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ARTICLE |

Atrial Fibrillation

Joyce E. Wipf; Benjamin A. Lipsky
Arch Intern Med. 1990;150(8):1598-1603. doi:10.1001/archinte.1990.00040031598006.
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The risk of embolic stroke in patients with atrial fibrillation is largely related to the underlying disorders responsible for the arrhythmia. Atrial fibrillation associated with rheumatic mitral valve disease has the highest stroke risk (about 17 times greater than unaffected controls), but even with nonvalvular heart disease, the risk is increased fivefold. The stroke risk is greater with chronic than with paroxysmal atrial fibrillation, is highest in the year after onset of the arrhythmia, and is lower in younger patients with idiopathic ("lone") atrial fibrillation. Major bleeding episodes, the most important risk of anticoagulation, occur in about 5% to 10% of patients. The decision to anticoagulate a patient with atrial fibrillation depends on the cause of the arrhythmia, especially any associated cardiovascular disease, and the individual's risk from anticoagulation. Growing evidence supports the effectiveness of anticoagulation of most patients with nonvalvular, as well as valvular, cardiac disease for the prevention of both primary and recurrent strokes.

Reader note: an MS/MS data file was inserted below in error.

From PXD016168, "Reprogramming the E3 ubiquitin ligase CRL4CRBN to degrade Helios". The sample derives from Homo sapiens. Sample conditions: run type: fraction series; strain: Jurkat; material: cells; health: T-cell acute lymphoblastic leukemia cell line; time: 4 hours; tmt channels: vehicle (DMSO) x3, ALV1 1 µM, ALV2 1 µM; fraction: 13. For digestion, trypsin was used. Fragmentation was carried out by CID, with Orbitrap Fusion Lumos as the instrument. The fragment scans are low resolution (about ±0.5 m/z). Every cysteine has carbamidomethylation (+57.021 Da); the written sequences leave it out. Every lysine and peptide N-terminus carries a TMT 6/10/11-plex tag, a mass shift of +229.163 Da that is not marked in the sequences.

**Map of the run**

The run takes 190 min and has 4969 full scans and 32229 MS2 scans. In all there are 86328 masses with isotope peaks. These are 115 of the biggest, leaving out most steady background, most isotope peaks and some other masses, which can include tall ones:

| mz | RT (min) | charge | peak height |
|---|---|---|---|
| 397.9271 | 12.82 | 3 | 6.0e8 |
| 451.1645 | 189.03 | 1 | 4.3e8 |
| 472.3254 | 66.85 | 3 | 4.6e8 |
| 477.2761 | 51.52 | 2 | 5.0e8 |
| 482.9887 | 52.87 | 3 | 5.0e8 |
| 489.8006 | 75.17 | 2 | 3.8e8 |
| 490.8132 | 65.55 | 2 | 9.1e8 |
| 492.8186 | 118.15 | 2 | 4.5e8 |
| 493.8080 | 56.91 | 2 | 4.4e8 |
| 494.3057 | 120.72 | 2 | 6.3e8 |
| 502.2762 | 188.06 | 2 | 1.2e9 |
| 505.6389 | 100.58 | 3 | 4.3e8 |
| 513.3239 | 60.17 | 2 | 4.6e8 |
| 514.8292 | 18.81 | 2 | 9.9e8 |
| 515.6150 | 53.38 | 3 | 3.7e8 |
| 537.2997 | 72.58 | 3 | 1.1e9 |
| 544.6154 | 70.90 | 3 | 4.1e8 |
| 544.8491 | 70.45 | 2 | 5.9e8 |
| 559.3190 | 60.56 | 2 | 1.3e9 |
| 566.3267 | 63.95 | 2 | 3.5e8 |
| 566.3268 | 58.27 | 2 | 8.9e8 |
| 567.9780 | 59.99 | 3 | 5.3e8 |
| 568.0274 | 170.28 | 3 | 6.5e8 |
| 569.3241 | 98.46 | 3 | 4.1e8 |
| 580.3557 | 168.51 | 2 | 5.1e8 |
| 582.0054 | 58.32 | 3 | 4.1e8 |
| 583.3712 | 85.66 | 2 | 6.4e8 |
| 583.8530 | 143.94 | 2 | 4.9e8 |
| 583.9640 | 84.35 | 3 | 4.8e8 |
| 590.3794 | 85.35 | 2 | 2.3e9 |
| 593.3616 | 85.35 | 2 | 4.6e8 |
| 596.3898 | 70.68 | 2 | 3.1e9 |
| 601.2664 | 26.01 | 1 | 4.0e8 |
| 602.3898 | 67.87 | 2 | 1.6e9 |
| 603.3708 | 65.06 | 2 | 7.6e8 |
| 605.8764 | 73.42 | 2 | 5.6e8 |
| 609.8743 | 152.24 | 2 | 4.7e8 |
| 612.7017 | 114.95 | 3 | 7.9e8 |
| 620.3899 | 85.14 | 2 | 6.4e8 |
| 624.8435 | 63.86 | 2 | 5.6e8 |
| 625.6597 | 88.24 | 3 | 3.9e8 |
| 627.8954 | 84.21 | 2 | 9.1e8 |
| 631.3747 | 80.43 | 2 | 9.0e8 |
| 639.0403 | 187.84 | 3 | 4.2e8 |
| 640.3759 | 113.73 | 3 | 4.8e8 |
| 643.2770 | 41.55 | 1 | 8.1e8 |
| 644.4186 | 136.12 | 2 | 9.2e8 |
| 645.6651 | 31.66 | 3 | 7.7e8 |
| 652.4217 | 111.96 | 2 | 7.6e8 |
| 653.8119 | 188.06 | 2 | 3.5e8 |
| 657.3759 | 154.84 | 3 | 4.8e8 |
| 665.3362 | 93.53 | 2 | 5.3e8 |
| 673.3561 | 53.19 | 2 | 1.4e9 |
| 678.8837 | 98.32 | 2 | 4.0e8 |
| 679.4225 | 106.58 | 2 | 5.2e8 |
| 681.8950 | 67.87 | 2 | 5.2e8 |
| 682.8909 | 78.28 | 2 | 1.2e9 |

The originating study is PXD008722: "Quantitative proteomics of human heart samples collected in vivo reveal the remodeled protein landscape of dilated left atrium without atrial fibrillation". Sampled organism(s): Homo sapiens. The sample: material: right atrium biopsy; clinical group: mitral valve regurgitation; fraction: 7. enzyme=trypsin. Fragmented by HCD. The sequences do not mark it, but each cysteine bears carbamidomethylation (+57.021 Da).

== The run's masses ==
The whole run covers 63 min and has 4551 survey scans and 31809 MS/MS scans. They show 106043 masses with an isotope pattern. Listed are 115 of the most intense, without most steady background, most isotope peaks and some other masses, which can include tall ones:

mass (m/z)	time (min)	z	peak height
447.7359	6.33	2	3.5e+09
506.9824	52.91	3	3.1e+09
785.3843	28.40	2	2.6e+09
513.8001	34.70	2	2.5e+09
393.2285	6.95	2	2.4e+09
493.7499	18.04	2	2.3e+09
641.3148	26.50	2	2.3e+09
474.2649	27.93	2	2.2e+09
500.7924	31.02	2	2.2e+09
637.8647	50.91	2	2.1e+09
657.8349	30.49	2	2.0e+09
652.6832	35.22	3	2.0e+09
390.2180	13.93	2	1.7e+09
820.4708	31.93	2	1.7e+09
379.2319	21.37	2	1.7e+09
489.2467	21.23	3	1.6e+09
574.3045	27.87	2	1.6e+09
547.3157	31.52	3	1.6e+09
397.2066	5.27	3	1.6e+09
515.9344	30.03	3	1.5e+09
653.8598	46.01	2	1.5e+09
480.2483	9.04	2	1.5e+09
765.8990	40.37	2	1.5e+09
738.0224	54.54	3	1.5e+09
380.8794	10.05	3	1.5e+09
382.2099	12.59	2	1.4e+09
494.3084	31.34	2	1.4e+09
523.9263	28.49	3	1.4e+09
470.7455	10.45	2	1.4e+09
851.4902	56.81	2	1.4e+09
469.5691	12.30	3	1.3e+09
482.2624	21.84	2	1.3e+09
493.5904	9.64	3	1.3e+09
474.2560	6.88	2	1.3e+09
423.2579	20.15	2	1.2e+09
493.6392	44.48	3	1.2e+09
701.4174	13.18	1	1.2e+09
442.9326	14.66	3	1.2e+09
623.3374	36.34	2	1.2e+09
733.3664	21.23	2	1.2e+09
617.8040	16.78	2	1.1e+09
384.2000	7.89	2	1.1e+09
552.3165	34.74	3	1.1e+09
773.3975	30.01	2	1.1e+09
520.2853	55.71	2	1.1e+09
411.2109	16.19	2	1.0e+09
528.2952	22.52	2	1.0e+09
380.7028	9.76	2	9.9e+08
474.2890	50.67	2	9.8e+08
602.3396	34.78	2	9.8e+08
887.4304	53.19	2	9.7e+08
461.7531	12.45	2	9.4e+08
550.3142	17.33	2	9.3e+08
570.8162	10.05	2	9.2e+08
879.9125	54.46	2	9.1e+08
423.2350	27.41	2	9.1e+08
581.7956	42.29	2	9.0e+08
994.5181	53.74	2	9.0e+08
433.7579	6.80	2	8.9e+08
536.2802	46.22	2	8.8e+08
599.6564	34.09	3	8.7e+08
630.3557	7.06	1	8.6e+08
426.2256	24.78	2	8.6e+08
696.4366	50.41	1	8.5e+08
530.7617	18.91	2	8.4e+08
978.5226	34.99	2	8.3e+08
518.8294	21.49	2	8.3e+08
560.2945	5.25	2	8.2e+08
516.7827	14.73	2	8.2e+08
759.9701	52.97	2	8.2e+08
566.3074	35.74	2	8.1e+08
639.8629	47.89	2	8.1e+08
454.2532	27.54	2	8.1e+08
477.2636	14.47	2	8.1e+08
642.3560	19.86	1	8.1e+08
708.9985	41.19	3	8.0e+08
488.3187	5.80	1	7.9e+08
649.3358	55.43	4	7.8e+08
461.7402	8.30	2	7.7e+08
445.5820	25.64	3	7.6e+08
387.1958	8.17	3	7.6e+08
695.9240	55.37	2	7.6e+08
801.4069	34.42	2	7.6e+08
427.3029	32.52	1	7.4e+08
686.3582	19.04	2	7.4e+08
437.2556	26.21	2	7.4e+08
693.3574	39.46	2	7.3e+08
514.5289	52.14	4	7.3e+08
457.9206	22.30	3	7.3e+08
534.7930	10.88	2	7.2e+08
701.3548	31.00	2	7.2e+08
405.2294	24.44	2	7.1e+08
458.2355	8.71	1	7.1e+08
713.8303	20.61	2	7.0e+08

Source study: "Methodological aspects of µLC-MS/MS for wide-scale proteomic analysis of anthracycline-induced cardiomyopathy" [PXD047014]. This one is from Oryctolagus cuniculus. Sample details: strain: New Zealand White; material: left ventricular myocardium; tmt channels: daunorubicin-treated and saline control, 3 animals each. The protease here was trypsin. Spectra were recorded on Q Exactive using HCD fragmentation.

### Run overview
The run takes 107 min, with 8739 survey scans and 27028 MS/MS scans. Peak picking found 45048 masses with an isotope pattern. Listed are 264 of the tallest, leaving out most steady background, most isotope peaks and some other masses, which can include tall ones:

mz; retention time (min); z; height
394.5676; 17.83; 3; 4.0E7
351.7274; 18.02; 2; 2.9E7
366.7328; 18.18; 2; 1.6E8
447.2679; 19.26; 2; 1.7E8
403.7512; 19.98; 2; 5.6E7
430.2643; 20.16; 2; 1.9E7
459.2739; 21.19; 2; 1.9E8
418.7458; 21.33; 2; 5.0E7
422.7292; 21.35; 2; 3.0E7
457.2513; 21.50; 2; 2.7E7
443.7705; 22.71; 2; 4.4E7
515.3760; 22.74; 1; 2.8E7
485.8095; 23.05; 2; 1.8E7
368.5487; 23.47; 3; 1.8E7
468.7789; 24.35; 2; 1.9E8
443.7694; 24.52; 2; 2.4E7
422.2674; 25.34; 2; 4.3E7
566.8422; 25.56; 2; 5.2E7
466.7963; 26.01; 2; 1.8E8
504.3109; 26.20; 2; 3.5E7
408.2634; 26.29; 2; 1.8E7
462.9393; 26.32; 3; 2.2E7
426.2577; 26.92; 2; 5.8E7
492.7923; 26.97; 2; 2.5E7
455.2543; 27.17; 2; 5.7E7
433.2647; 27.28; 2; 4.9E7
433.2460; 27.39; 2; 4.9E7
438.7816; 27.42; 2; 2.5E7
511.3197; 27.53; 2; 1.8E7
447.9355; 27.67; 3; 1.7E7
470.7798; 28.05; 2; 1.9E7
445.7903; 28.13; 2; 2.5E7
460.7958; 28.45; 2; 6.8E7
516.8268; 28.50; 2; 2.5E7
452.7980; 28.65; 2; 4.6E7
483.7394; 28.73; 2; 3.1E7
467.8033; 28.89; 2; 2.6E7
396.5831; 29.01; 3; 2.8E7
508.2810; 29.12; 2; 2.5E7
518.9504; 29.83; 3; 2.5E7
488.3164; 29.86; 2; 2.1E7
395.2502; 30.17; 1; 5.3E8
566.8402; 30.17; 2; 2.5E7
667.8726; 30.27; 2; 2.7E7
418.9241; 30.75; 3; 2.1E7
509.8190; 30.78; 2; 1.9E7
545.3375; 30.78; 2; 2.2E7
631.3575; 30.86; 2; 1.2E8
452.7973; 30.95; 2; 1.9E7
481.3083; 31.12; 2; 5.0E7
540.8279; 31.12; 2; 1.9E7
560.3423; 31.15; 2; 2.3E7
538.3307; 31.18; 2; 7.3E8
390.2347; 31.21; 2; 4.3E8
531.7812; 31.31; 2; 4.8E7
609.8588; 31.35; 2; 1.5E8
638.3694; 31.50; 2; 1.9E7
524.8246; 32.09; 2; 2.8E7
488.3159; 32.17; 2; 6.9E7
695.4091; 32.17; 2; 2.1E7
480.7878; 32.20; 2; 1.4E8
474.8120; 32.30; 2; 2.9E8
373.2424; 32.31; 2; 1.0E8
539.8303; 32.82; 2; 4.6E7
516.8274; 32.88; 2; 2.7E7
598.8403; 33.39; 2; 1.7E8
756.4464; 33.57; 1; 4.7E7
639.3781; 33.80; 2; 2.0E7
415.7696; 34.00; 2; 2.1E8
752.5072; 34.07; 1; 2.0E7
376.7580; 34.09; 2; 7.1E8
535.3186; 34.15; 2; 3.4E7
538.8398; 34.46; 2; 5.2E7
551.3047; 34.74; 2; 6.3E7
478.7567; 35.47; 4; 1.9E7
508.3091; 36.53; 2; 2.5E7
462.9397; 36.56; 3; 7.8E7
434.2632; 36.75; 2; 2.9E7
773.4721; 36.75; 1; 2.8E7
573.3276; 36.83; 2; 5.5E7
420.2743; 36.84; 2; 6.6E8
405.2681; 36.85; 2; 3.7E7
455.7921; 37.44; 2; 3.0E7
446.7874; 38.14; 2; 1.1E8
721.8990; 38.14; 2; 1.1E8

(Arch Intern Med. 1990;150:1598-1603)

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